"Within sight of"...?!
It seems to me that "within sight" is too easy, and dilutes the honor associated with this prestigious award. ;) (Besides, there are certain graticules where practically the entire thing is within sight of a pub!) Then you run into the whole problem of: if your geohash location is on a hill or mountain overlooking the city, you can see dozens of pubs! Etc.
I suggest that the award be changed such that it is only achieved if the site falls AT a pub. I would say that the sidewalk in front of, parking lot associated with, beer garden, and similar "extensions of the pub" should also count.
I didn't update it, because I wanted to give a chance for discussion and, in particular, the author to consider. Ted 14:50, 2 June 2008 (UTC)
- There is some precedent for the "nearness" factor, and I like the "within sight" limitation. Our hash yesterday was one block south of a pub, so I argue for at least that nearness to be included. Perhaps "3 blocks and you have to be able to see it" would be good? --Thomcat 07:14, 29 June 2008 (UTC)
Probability of landing in a pub?
Through some calculations, I've been able to deduct the probability of having a geohash land in a pub:
I got this by getting the number of pubs in a few countries (UK, Australia, Israel, China, France, Canada, Mexico, Argentina), getting the average and multiplying by 190 (Countries) for a total of about 2,000,000 pubs (Note: I used tripadvisor.com for this, so this is only for buildings with the word 'pub' in it's name). The average square feet for a pub is 2000 feet squared, so 2000 squared (4,000,000) times 2,000,000 (pubs) equals 8 trillion square feet of pubs around the world. The land area of the world is 1 and a half quadrillion square feet.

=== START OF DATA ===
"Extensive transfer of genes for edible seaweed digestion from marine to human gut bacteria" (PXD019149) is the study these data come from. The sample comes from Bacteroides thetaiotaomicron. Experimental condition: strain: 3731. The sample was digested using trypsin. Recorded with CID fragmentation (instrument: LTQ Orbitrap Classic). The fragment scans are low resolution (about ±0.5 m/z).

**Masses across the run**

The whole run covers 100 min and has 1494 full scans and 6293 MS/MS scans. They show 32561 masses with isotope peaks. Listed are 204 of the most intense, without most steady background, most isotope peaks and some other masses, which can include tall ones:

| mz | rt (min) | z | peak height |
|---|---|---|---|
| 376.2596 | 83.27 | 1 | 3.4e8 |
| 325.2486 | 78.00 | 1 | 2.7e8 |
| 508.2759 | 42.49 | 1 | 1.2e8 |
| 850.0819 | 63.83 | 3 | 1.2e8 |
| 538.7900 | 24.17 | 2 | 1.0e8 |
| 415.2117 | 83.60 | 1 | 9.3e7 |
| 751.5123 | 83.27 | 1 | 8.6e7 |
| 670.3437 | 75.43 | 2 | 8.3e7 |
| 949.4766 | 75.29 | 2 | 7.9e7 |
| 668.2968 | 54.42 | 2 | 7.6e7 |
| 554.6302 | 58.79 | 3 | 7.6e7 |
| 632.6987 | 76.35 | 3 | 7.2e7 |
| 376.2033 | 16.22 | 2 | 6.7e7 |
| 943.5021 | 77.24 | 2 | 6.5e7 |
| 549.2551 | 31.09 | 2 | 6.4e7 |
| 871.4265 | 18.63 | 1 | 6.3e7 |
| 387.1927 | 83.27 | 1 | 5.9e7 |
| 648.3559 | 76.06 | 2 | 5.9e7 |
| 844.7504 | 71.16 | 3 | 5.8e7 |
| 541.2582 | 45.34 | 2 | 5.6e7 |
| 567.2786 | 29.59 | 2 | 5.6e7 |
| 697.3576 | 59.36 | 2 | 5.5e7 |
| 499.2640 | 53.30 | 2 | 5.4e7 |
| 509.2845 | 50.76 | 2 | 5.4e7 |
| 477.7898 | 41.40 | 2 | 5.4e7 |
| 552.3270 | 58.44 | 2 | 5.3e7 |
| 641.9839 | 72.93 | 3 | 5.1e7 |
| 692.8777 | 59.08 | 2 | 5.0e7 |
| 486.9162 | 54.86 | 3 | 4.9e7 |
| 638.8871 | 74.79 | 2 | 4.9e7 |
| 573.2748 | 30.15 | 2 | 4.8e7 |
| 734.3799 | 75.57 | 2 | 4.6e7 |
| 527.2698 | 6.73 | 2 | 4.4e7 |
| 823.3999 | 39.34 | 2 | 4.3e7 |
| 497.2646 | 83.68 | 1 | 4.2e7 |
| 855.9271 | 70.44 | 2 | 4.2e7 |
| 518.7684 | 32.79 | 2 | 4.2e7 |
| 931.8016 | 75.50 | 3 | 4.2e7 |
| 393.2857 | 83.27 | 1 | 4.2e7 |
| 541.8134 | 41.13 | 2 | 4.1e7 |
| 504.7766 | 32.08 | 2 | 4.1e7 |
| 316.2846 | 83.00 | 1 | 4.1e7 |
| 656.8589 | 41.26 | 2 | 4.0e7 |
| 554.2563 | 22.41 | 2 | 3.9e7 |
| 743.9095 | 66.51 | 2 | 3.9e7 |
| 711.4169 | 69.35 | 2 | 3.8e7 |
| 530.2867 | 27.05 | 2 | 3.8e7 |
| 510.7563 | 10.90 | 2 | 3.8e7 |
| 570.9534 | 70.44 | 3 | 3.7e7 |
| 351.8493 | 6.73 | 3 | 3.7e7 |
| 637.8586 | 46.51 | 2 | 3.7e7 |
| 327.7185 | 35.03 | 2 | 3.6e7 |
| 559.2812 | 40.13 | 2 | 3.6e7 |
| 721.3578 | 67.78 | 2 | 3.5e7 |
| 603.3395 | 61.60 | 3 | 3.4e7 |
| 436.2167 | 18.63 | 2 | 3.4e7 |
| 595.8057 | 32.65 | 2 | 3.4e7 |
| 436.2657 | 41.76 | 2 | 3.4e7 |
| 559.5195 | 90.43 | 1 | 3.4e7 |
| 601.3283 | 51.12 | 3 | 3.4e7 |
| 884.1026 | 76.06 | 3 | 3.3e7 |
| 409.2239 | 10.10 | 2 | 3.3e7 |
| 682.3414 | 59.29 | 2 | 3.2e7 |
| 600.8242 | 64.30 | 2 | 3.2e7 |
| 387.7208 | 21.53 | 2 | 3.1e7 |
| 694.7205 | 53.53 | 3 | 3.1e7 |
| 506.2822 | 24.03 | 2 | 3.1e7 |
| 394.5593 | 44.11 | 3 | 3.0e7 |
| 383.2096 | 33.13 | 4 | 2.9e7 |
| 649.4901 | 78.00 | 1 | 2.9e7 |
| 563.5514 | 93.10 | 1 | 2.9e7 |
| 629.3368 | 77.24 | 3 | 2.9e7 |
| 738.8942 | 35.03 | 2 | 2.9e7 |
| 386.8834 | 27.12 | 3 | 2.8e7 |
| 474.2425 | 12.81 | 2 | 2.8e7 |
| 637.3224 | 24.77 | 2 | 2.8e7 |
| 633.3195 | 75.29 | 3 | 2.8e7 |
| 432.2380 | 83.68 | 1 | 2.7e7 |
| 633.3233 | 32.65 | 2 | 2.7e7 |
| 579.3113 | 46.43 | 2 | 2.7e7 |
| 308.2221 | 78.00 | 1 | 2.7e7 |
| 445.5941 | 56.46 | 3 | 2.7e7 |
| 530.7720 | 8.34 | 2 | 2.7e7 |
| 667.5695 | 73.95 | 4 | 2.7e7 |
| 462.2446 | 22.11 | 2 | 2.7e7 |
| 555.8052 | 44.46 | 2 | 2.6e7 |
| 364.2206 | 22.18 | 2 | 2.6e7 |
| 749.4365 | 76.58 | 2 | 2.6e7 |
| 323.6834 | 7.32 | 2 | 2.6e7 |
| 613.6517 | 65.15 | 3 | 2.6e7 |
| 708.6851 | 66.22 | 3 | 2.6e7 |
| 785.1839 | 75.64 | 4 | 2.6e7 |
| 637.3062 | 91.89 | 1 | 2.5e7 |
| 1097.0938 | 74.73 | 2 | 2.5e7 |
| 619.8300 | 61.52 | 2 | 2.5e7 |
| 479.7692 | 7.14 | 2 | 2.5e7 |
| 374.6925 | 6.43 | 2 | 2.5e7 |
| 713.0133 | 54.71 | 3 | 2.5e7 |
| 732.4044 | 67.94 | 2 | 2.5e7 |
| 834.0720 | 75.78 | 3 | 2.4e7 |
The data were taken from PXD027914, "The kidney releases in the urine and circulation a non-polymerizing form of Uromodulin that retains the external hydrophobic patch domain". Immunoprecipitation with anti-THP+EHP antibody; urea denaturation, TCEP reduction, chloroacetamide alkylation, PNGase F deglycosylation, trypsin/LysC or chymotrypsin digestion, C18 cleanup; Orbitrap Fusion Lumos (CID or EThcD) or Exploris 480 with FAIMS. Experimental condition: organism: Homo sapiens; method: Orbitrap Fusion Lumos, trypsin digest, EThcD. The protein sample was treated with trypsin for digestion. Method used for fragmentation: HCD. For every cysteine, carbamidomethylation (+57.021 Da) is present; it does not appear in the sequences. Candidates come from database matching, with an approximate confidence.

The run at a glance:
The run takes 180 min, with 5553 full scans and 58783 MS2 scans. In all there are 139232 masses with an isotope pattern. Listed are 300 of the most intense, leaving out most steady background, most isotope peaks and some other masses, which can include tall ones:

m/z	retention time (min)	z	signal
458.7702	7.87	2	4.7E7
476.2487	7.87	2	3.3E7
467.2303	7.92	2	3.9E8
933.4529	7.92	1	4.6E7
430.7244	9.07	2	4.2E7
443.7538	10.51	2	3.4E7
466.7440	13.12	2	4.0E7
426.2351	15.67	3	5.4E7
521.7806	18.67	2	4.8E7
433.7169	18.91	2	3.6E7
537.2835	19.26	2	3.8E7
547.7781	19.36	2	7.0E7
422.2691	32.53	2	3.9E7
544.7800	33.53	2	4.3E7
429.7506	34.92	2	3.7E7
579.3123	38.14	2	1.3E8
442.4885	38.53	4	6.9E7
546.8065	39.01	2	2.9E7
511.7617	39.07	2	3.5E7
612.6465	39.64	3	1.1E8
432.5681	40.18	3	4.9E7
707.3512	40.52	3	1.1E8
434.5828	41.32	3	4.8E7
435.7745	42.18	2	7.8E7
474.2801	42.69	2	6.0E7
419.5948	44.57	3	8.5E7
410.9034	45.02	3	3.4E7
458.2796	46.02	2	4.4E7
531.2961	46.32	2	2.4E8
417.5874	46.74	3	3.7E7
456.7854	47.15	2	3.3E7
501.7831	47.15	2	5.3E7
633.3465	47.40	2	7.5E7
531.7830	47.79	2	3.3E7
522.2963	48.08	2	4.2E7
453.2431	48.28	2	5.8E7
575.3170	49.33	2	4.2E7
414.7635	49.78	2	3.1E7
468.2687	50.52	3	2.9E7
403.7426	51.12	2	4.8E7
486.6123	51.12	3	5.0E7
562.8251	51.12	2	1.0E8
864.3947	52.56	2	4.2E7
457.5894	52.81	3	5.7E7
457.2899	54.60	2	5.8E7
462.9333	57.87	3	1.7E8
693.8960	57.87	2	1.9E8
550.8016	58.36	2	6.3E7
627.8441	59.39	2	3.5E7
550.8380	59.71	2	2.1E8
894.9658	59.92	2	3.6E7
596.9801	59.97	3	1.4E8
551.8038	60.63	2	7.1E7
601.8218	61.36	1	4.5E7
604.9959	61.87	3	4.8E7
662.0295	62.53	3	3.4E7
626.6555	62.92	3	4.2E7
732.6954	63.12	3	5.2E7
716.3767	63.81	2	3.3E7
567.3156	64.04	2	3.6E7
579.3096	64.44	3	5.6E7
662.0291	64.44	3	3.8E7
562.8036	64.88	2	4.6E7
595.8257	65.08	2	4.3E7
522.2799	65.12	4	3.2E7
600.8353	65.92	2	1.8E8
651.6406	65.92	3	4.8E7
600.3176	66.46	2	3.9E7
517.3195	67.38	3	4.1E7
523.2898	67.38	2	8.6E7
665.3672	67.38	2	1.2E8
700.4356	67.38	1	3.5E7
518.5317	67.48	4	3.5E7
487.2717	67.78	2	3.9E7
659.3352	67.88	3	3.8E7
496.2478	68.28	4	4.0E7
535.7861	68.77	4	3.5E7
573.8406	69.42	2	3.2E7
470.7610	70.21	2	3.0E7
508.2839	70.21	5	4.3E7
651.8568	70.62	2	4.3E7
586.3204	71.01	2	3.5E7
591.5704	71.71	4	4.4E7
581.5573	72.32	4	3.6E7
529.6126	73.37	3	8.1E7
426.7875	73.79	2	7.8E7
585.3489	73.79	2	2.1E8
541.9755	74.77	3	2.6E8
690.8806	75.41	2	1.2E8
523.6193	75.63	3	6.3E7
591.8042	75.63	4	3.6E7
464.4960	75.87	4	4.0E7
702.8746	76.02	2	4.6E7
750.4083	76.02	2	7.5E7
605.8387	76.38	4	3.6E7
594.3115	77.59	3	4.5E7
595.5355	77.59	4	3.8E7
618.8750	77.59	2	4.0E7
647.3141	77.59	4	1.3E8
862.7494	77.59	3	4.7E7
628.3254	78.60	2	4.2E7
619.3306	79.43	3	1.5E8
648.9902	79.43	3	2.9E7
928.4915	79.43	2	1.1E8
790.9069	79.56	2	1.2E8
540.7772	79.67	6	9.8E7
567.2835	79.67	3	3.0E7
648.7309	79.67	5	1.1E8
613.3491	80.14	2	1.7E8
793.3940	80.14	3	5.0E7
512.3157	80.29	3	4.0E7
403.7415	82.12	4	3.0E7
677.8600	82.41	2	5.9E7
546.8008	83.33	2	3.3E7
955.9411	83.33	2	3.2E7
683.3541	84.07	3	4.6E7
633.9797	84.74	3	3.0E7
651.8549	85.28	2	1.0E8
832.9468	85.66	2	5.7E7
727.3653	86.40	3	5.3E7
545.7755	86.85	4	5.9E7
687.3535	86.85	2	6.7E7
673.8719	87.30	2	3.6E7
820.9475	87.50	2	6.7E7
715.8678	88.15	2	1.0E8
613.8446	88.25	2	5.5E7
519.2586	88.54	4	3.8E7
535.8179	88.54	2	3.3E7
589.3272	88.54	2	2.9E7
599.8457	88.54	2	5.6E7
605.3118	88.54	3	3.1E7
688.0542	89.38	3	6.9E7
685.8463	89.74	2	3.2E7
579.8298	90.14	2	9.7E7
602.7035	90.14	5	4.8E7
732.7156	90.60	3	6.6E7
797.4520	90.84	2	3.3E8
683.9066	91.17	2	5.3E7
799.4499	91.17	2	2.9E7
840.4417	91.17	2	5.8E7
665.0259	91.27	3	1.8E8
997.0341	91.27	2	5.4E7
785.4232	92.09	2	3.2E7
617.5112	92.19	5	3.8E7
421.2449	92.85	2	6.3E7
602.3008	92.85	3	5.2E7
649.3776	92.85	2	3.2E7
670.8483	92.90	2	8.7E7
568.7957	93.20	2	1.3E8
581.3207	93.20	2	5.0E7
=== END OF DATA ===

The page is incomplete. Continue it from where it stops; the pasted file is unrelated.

A 8,000,000,000,000:1,600,000,000,000,000 ratio equals 0.5%.
Umm, I think I did something wrong, my original calculations said 0.0018% chance which I think is more probable. If you notice what I did wrong, or if I'm right, please tell me. I just wanted to put this here before it goes or doesn't go onto the Pub Geohash page, but a 1 in 200 chance doesn't seem likely. I was writing this section after I did the original calculations, but I'd only gotten pubs from UK and Australia and estimated pub sizes. Please correct me. --The Man Himself (talk) 06:25, 2 March 2017 (UTC)
- With over 500 expeditions, I've reached UK coordinates in sight of a pub a few times and in the car park twice. In the UK, pub pressure (pubs per square metre) is quite high. Most of the world is less densely populated so your chances are lower. On any single day, the chances are lower because I'm much more likely so set out if there is a pub at the destination. Have you calculated your pub area based on line of sight so the pub is in view of the hashpoint? I'm glad someone is taking this important topic seriously! --Sourcerer (talk) 07:18, 28 February 2017 (UTC)
- Alright, I'll figure out the probability of being within sight of a pub in UK.
There are 48000 pubs in the UK and the UK is 243,610km squared, meaning one pub every 5 kilometres. I got some pubs around the UK (one in London, one in Illindrod, one in Leadburn and one in Crieff. There is only one pub in London because there are four times as many pubs in country UK than in the big cities.) and used Google Maps Street View to find out when the pubs went out of sight. In London, for the pub Cheshire, the distance was 300 feet away until you couldn't see it anymore (assuming you're on the sidewalk or in a car) but in the three country towns the distance was further, with an average 570 feet away due to a lack of tall buildings. So, on average, the distance until you can't see a pub is 435 feet. if we draw 435-feet circumference circles around every pub in the UK, these would cover 20,880,000 square feet overall. In square kilometres, that's 1.94 kilometres squared, a measly amount compared to the UK's 243,610km squared. This means that there is a 0.000000093% chance of being within sight of a pub if you place a random point anywhere in the UK, but every active graticule has more than one pub. I think this is closer to the mark because there is a lot of empty space in the UK. If you live in a city like London or Glasgow, the chance goes up significantly. If your graticule is in a town, It would still be high due to the one-pub-per-five-kilometres rule I said before, graticules being much bigger than that. If you live in a wooden shack in the middle of desolateness/nowhere, you have no chance. All the pubs in England do not make up for the empty fields of England, apparently. I just learnt how to use signatures! --The Man Himself (talk) 10:28, 1 March 2017 (UTC)